Safer buses for girls in Vietnam | Plan International Skip to main content

Safer buses for girls in Vietnam

We’re working with adolescent girls, bus drivers and ticket inspectors to make buses safe in Hanoi, Vietnam, so girls can travel through the city free from abuse.

Publishing office
International Headquarters

Cities such as Vietnam’s capital Hanoi provide girls with more opportunities than rural areas. However, they also put girls at a higher risk of abuse.

Around 10,000 adolescent girls travel by bus in Hanoi every month, risking sexual violence harassment and theft. Our research shows that over 40% of girls seldom or never feel safe when using public transport in Hanoi. Lack of safe public transport is one of the greatest barriers stopping girls from moving around cities independently.

Girls abused

My, 17, uses the bus to get to school. She says: “On the bus, mobile phones are being stolen and girls are being harassed. A friend was touched and when she objected, she was thrown out of the bus into the street, but the boys were allowed to continue their trip.”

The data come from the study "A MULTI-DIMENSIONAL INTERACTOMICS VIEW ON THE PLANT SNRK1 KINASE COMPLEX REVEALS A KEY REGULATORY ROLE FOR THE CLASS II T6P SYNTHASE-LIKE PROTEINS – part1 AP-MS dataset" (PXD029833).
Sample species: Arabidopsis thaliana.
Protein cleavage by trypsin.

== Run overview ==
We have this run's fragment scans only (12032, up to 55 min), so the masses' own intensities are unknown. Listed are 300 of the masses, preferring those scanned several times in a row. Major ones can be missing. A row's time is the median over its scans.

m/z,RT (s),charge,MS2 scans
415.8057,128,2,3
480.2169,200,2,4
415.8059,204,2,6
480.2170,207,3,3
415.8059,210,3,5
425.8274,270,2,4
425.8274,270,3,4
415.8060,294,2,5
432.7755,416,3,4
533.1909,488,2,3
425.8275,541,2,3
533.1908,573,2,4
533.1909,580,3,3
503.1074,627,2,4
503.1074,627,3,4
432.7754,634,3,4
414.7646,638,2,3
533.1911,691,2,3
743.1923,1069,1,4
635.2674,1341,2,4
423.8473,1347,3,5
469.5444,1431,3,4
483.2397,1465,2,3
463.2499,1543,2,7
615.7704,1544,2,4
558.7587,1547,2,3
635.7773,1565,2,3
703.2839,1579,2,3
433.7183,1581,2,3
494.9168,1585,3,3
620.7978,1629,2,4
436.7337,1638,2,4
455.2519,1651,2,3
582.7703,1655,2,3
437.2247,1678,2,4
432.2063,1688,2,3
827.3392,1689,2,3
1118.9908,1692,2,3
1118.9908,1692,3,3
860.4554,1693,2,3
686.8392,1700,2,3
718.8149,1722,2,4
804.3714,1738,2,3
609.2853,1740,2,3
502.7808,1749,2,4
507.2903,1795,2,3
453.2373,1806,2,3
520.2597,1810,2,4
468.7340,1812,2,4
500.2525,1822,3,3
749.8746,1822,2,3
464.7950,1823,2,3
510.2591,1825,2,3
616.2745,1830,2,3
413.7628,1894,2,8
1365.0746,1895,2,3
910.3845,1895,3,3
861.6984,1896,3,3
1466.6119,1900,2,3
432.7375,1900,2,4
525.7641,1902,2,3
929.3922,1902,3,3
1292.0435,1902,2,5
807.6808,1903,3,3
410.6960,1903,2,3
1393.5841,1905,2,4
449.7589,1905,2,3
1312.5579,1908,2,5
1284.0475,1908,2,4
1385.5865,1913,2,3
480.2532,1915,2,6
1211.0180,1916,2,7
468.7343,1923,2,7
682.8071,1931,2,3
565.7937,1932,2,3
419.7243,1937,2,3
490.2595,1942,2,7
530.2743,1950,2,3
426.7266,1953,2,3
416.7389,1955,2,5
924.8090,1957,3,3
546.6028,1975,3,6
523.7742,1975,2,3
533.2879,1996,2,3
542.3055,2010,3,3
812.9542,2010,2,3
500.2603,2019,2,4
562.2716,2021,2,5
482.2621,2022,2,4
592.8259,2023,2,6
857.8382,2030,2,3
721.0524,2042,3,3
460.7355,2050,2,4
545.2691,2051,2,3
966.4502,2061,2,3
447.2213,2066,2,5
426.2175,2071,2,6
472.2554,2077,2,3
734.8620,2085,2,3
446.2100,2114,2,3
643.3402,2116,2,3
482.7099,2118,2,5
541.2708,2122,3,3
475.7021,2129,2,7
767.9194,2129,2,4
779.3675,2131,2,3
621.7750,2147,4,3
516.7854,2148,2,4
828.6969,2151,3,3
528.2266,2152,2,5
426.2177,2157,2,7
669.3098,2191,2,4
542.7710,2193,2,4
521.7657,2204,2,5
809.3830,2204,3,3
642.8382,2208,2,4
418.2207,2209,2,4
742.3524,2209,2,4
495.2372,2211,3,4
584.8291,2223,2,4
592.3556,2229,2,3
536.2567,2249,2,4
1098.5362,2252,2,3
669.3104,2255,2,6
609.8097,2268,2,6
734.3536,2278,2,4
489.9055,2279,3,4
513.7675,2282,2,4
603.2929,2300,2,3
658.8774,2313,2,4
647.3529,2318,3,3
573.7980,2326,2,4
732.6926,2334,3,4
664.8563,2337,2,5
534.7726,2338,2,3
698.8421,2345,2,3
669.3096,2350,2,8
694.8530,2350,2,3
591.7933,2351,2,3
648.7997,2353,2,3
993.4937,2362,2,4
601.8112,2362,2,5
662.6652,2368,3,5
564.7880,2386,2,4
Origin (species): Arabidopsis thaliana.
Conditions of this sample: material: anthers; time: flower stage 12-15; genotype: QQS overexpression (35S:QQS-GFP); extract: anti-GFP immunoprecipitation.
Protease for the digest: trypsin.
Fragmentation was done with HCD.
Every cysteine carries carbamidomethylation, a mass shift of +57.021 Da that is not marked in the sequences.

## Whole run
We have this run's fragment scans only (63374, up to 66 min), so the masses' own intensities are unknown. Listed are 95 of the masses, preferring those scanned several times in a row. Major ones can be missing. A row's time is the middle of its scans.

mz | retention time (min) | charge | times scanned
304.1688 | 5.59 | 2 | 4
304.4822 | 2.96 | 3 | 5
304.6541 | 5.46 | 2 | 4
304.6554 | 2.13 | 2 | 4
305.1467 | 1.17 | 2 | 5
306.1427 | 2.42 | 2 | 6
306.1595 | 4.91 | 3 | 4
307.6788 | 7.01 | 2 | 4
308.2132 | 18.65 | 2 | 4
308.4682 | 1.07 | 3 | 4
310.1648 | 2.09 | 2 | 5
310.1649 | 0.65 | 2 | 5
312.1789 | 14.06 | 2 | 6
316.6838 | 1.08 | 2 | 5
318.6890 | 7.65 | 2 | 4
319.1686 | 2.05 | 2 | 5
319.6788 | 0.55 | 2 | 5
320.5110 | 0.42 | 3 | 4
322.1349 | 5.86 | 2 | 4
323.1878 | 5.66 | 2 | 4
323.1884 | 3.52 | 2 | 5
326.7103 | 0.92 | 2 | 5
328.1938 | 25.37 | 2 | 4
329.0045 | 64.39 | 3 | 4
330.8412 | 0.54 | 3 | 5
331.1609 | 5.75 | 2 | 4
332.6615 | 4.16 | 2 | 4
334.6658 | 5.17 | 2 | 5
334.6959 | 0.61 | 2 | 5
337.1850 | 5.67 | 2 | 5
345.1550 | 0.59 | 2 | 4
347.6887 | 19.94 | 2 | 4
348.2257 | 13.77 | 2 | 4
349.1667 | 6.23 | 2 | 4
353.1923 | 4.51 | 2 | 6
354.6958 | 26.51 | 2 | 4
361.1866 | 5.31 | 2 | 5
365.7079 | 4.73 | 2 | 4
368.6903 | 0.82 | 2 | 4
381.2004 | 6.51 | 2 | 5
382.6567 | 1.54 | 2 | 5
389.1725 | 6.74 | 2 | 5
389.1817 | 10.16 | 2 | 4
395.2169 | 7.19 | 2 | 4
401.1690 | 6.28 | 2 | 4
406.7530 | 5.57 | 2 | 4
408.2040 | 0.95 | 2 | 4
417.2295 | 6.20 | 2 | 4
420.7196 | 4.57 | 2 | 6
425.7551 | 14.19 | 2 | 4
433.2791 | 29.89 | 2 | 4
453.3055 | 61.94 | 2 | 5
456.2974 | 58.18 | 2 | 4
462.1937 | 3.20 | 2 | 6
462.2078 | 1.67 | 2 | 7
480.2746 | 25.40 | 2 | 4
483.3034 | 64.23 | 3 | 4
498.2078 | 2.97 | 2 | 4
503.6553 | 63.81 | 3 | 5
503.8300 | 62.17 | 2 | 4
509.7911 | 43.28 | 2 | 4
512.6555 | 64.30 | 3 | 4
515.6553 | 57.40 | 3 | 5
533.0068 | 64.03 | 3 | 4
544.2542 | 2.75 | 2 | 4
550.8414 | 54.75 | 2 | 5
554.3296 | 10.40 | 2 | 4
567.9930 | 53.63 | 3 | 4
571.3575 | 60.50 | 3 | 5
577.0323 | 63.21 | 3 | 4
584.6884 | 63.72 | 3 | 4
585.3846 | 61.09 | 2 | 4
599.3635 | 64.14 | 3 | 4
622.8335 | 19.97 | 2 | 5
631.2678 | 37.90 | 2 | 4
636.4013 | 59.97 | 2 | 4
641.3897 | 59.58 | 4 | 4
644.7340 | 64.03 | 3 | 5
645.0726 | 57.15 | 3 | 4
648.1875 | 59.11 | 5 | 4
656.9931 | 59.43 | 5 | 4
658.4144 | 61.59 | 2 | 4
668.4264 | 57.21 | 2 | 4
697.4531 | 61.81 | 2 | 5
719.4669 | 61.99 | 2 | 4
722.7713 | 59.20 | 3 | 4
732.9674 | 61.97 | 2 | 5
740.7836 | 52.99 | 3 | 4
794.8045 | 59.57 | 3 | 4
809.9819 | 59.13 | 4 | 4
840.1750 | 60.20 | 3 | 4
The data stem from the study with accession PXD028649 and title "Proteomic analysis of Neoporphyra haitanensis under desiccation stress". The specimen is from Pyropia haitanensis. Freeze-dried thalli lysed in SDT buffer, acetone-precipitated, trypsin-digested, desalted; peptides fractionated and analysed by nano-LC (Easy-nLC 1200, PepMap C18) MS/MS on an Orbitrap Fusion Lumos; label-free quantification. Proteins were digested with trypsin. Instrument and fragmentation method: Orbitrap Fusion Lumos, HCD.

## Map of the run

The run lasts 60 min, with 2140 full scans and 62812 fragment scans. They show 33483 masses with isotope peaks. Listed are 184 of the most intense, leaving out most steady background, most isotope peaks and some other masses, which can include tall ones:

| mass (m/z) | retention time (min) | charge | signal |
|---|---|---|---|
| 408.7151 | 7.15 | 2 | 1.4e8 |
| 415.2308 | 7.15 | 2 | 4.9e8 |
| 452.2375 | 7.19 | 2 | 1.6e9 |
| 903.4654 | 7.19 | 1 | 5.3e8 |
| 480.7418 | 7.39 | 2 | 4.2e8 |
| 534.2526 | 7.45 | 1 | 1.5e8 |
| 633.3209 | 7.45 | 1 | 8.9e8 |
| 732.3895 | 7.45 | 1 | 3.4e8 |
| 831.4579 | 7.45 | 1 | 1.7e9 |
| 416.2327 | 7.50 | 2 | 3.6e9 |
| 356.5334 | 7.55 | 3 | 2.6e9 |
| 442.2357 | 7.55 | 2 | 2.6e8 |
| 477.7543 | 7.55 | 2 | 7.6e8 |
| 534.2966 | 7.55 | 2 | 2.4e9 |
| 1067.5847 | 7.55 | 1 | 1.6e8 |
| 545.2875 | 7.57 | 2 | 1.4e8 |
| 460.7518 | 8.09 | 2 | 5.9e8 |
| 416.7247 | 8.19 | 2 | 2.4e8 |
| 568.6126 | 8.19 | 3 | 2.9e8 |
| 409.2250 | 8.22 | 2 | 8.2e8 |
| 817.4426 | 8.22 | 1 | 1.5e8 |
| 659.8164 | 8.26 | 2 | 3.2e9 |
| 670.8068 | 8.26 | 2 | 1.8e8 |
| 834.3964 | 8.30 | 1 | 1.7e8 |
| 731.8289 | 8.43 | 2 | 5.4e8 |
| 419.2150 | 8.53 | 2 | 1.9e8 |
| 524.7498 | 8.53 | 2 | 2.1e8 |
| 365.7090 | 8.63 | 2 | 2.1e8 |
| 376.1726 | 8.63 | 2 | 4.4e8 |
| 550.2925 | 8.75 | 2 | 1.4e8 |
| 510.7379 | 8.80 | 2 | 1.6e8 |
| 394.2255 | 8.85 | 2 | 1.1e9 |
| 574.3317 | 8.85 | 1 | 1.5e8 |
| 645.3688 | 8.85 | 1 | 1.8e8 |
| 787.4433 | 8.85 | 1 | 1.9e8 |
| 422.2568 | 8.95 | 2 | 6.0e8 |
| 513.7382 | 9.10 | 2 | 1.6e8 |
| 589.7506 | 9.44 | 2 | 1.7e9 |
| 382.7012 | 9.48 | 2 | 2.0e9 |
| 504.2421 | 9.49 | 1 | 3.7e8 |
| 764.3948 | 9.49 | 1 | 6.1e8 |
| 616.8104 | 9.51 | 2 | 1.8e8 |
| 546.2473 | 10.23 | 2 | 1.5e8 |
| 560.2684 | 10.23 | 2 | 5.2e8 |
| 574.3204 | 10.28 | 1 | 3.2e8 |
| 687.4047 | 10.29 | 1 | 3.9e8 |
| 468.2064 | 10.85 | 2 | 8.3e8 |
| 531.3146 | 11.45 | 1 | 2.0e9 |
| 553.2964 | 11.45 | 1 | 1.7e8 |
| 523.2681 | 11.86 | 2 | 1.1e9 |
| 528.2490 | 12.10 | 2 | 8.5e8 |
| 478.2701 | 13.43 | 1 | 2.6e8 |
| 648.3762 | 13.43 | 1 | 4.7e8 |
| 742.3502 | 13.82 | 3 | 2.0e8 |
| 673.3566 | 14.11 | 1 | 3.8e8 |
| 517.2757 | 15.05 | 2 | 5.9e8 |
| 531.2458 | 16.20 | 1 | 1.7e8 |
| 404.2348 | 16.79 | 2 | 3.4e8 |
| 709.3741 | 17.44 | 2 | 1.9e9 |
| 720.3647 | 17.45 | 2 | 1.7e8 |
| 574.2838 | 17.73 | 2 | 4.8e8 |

On the bus, mobile phones are being stolen and girls are being harassed

Plan International Vietnam has established a youth media project which spreads awareness about safety on buses. My is a member of the youth group. She says: “We have created 4 comic booklets dealing with the subject of theft, harassment and violence on buses.

“We advise caution. In emergencies, bus drivers or ticket inspectors must help. They are responsible for security in the bus – many people do not know that.”

Ticket collector Manh onboard his bus in Hanoi
Ticket collector Manh has a better understanding of the risks girls face on buses.

Raising awareness

The youth group hand out their comics at bus stops and ticket offices across the city to help keep girls safe on public transport. So far, 40,000 comic books have been distributed to passengers.

In addition, 4,600 bus drivers and ticket collectors have been trained by Plan International to stop girls being abused on buses.

Manh, a ticket collector, is very conscious that women and girls do not get harassed on his bus. He says, before taking part in a training, he had no idea how girls felt when travelling in crowded buses. Participating in the workshop has helped him see from a girl’s point of view.

Learn more about our work to make cities safer for girls